Present means and methods used with circuits for triggering serially connected SCR's include techniques catagorized broadly as simultaneous triggering and slave triggering. In slave triggering for serially connected SCR's, the gate of a master SCR of the serially connected SCR's is first triggered, and as its forward blocking voltage begins to collapse a gate signal for triggering is applied to a slave or next serially connected SCR. As the forward blocking voltage of the slave SCR begins to collapse, a gate signal for triggering may be applied to a second slave SCR. This process may be repeated, thus providing sequential or staggered triggering of serially connected SCR's. The entire operating voltage must be supported or blocked by those serially connected SCR's which have not yet switched, which may cause the voltage across an individual SCR to exceed its rated peak forward voltage (PFV) and result in permanent damage to the SCR due to the cumulative time delay associated with triggering each successive SCR. Thus slave triggering is not desirable for greater than about 2 or 3 serially connected SCR's.

Simultaneous triggering of all gates of serially connected SCR's is generally preferred in order to prevent the voltage impressed across any individual SCR from exceeding the voltage rating of that SCR, even for a short period of time. However, when it is desired to trigger the gates of a plurality of serially connected SCR's, say generally greater than 2, it is difficult using present schemes, such as direct transformer triggering from a plurality of secondary coils (each coupled to the same primary of a pulse transformer), due to reflected impedance to the pulse transformer and high voltage isolation requirements of the pulse transformer, to provide a trigger pulse having adequate current and a rise time fast enough to ensure that all serially connected SCR's are indeed simultaneously triggered. If fewer than all serially connected SCR's are simultaneously triggered, then the entire operating voltage will be impressed across the SCR's which are not first triggered. This may cause the voltage impressed across a single SCR to exceed the voltage rating of the SCR and thus overstress the SCR, which may lead to permanent damage of the SCR. In the worst case, all but one of the serially connected SCR's is triggered. For example, assume there are five serially connected SCR's, each having a voltage rating of 1400 volts, and the series combination is blocking a voltage of 6000 volts. If it is attempted to switch all SCR's simultaneously, and one doesn't switch, then the 6000 volts will be impressed across the one which does not switch, causing it to fail. When the system next attempts to turn off (i.e. revert to the blocking state) the four remaining SCR's, the 6000 volts will be divided equally among the four SCR's. This results in a voltage of about 1500 volts across each SCR, which exceeds the voltage rating of each SCR and may cause one or more additional SCR's to fail.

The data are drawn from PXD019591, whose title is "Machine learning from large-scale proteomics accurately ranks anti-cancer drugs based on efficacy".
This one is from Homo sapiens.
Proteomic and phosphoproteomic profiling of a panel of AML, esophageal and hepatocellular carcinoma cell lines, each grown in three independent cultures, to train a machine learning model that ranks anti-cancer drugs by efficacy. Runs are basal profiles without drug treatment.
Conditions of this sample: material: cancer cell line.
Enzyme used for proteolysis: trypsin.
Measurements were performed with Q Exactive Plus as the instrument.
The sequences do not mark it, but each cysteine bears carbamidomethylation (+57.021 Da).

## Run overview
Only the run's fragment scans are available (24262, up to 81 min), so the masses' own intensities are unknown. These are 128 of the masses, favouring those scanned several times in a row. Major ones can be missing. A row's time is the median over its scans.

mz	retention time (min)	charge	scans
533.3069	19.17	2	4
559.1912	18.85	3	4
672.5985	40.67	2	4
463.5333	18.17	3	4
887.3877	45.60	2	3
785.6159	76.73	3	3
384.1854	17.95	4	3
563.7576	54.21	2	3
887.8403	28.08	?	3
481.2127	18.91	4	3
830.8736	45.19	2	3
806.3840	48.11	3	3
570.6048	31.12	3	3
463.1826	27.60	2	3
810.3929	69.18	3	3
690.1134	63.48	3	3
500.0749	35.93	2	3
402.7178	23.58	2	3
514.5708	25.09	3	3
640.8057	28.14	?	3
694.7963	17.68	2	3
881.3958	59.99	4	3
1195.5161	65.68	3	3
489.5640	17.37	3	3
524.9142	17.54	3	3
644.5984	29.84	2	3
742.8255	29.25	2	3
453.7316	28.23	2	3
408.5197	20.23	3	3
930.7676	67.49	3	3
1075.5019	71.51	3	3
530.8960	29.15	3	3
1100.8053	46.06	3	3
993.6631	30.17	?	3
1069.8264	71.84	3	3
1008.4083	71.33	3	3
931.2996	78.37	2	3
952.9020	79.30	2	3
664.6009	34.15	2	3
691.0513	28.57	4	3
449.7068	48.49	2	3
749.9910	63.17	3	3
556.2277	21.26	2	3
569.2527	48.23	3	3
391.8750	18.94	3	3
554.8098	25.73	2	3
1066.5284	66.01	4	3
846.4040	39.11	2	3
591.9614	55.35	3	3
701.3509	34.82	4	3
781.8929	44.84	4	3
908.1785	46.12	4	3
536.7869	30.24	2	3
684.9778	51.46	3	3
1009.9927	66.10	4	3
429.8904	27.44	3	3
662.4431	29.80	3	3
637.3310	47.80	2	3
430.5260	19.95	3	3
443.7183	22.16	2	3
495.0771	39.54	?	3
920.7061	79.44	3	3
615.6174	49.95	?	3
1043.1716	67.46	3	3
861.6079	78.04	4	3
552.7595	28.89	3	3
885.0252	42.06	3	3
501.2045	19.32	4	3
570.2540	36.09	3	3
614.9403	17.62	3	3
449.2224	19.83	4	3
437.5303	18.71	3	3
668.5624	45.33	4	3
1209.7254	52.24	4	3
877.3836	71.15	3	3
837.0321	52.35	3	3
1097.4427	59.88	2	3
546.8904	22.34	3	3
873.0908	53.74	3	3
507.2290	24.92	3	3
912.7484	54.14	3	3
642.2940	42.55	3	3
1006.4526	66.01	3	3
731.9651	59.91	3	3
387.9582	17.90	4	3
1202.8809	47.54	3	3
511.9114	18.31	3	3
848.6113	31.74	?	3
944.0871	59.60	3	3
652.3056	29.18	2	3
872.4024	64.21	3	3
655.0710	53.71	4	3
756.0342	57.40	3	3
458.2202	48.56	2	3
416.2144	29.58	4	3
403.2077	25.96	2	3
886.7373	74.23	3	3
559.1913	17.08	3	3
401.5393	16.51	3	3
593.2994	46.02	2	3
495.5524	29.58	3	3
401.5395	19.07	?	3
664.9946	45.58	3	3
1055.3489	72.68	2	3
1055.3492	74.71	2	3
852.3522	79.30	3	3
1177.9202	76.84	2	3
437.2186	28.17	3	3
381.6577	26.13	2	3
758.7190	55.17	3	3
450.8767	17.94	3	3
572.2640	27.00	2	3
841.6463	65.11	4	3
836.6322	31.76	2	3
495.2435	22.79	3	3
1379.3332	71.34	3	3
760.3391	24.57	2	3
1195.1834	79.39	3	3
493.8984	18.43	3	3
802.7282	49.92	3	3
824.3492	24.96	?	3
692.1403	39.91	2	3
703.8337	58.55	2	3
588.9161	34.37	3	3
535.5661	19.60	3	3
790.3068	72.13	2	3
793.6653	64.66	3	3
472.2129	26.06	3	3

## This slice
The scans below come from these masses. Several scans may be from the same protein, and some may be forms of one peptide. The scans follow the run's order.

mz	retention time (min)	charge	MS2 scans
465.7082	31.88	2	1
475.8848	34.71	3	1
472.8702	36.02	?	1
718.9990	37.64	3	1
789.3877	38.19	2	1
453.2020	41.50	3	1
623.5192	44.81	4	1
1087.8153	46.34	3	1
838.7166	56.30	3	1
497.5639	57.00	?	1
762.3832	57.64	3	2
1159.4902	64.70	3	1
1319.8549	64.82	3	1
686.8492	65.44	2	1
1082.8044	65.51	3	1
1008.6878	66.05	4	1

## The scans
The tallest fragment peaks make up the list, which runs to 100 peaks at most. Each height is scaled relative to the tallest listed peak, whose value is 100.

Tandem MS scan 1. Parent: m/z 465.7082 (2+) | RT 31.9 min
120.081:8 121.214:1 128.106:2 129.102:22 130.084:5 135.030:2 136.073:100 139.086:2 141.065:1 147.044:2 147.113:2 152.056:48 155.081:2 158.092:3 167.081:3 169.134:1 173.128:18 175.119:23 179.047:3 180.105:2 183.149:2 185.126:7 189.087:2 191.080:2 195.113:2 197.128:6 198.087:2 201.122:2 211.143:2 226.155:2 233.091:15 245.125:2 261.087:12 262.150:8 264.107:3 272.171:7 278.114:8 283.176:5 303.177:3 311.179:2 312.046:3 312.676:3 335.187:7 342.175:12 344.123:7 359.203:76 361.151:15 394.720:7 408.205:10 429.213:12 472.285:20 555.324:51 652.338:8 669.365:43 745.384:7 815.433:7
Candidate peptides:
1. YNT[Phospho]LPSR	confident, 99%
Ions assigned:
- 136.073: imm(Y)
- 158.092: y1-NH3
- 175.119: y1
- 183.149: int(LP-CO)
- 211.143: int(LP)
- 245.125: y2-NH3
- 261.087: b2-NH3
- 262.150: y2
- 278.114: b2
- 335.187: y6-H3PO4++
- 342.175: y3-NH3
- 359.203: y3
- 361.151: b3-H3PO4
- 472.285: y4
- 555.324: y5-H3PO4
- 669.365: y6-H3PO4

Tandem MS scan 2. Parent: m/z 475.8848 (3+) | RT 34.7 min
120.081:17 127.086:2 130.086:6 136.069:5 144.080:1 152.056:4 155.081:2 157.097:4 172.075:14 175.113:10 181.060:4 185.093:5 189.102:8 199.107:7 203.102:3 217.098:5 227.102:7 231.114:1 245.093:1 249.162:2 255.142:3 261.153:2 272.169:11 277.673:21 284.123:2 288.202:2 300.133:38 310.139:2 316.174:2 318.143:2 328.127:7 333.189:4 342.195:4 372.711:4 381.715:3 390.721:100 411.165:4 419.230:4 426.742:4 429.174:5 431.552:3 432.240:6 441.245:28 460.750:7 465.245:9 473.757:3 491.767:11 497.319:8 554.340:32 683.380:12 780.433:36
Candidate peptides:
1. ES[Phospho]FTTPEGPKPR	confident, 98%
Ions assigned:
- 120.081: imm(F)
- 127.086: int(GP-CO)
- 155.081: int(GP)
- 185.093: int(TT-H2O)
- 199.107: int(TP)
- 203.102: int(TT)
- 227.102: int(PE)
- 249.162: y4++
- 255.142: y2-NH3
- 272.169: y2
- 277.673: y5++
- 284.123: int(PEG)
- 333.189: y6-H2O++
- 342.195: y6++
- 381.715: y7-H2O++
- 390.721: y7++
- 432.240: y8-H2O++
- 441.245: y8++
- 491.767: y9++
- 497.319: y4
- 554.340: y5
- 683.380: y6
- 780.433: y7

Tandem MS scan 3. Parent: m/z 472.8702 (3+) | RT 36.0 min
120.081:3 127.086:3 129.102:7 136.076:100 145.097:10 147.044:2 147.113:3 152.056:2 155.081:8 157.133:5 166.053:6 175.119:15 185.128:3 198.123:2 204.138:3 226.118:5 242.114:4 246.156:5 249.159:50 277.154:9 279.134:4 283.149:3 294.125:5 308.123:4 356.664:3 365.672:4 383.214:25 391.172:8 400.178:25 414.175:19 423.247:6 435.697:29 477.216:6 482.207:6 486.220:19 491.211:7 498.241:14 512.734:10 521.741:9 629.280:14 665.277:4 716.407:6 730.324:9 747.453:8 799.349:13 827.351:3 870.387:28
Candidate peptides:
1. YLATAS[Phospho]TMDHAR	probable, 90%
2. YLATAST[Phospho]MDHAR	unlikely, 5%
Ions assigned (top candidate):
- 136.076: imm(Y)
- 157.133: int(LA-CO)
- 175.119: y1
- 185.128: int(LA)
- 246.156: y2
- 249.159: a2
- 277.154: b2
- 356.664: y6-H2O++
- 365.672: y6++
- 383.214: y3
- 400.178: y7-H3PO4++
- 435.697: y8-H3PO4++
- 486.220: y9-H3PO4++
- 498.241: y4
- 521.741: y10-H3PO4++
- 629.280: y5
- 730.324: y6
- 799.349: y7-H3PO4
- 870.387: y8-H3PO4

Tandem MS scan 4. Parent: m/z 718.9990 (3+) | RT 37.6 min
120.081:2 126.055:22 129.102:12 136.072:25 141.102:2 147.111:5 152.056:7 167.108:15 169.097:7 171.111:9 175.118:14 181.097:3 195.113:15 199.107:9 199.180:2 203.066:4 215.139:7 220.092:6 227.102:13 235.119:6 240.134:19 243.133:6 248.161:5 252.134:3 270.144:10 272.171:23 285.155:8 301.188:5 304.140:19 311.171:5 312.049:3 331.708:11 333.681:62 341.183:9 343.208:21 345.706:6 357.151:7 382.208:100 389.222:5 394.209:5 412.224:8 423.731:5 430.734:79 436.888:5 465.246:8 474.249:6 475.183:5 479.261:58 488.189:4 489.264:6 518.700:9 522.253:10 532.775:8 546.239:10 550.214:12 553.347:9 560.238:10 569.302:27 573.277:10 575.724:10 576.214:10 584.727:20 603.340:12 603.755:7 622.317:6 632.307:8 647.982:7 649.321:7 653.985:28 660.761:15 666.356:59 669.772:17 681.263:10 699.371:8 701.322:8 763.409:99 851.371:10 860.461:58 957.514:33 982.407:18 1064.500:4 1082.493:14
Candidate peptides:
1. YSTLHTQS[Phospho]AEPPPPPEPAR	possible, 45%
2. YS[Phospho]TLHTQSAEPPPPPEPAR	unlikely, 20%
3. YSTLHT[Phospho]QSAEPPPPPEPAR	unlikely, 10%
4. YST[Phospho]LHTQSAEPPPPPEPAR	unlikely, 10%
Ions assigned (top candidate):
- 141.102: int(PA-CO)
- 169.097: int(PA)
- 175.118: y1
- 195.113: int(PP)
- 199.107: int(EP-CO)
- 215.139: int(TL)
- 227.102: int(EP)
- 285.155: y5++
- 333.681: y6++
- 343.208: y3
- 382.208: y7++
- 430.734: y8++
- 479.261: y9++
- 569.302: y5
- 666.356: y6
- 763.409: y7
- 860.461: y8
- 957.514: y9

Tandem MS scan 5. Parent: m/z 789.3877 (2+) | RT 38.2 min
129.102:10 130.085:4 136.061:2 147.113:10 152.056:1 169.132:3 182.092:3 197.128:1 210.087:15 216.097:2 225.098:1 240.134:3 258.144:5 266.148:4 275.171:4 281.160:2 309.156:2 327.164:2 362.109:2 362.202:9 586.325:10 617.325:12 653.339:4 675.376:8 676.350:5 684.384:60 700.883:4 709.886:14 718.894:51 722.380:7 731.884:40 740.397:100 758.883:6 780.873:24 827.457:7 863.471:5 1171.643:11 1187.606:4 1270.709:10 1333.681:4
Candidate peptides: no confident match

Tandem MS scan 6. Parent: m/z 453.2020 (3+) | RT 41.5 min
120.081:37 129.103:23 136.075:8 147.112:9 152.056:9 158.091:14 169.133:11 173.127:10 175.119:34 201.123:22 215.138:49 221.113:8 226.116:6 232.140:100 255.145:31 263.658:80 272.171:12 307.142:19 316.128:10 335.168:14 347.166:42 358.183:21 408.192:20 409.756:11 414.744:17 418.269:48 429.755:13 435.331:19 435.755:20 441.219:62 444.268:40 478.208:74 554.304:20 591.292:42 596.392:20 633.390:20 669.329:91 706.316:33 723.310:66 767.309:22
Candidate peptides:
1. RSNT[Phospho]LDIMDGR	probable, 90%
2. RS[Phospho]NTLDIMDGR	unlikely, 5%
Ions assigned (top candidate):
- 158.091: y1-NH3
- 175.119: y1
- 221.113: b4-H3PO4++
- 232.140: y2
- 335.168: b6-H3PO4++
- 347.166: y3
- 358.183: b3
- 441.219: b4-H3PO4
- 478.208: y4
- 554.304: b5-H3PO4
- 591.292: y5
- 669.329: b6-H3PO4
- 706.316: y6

In certain applications, it may be possible to use a light-fired SCR, i.e. an SCR having a gate responsive to light. However, light fired SCR's are expensive and may not be available generally. Further, a light source, such as a cesium lamp or laser LED, generally needed to ensure sufficient current to trigger a plurality of SCR's, is also expensive.

Accordingly, it is an object of the present invention to provide a means and method of triggering a plurality of serially connected SCR's which ensure simultaneous triggering of each SCR.

Another object of the present invention is to provide a means and method for triggering a plurality of serially connected SCR's using components which are readily available.

A further object of the present invention is to provide a means and method for triggering a plurality of series SCR's which are cost effective and relatively inexpensive.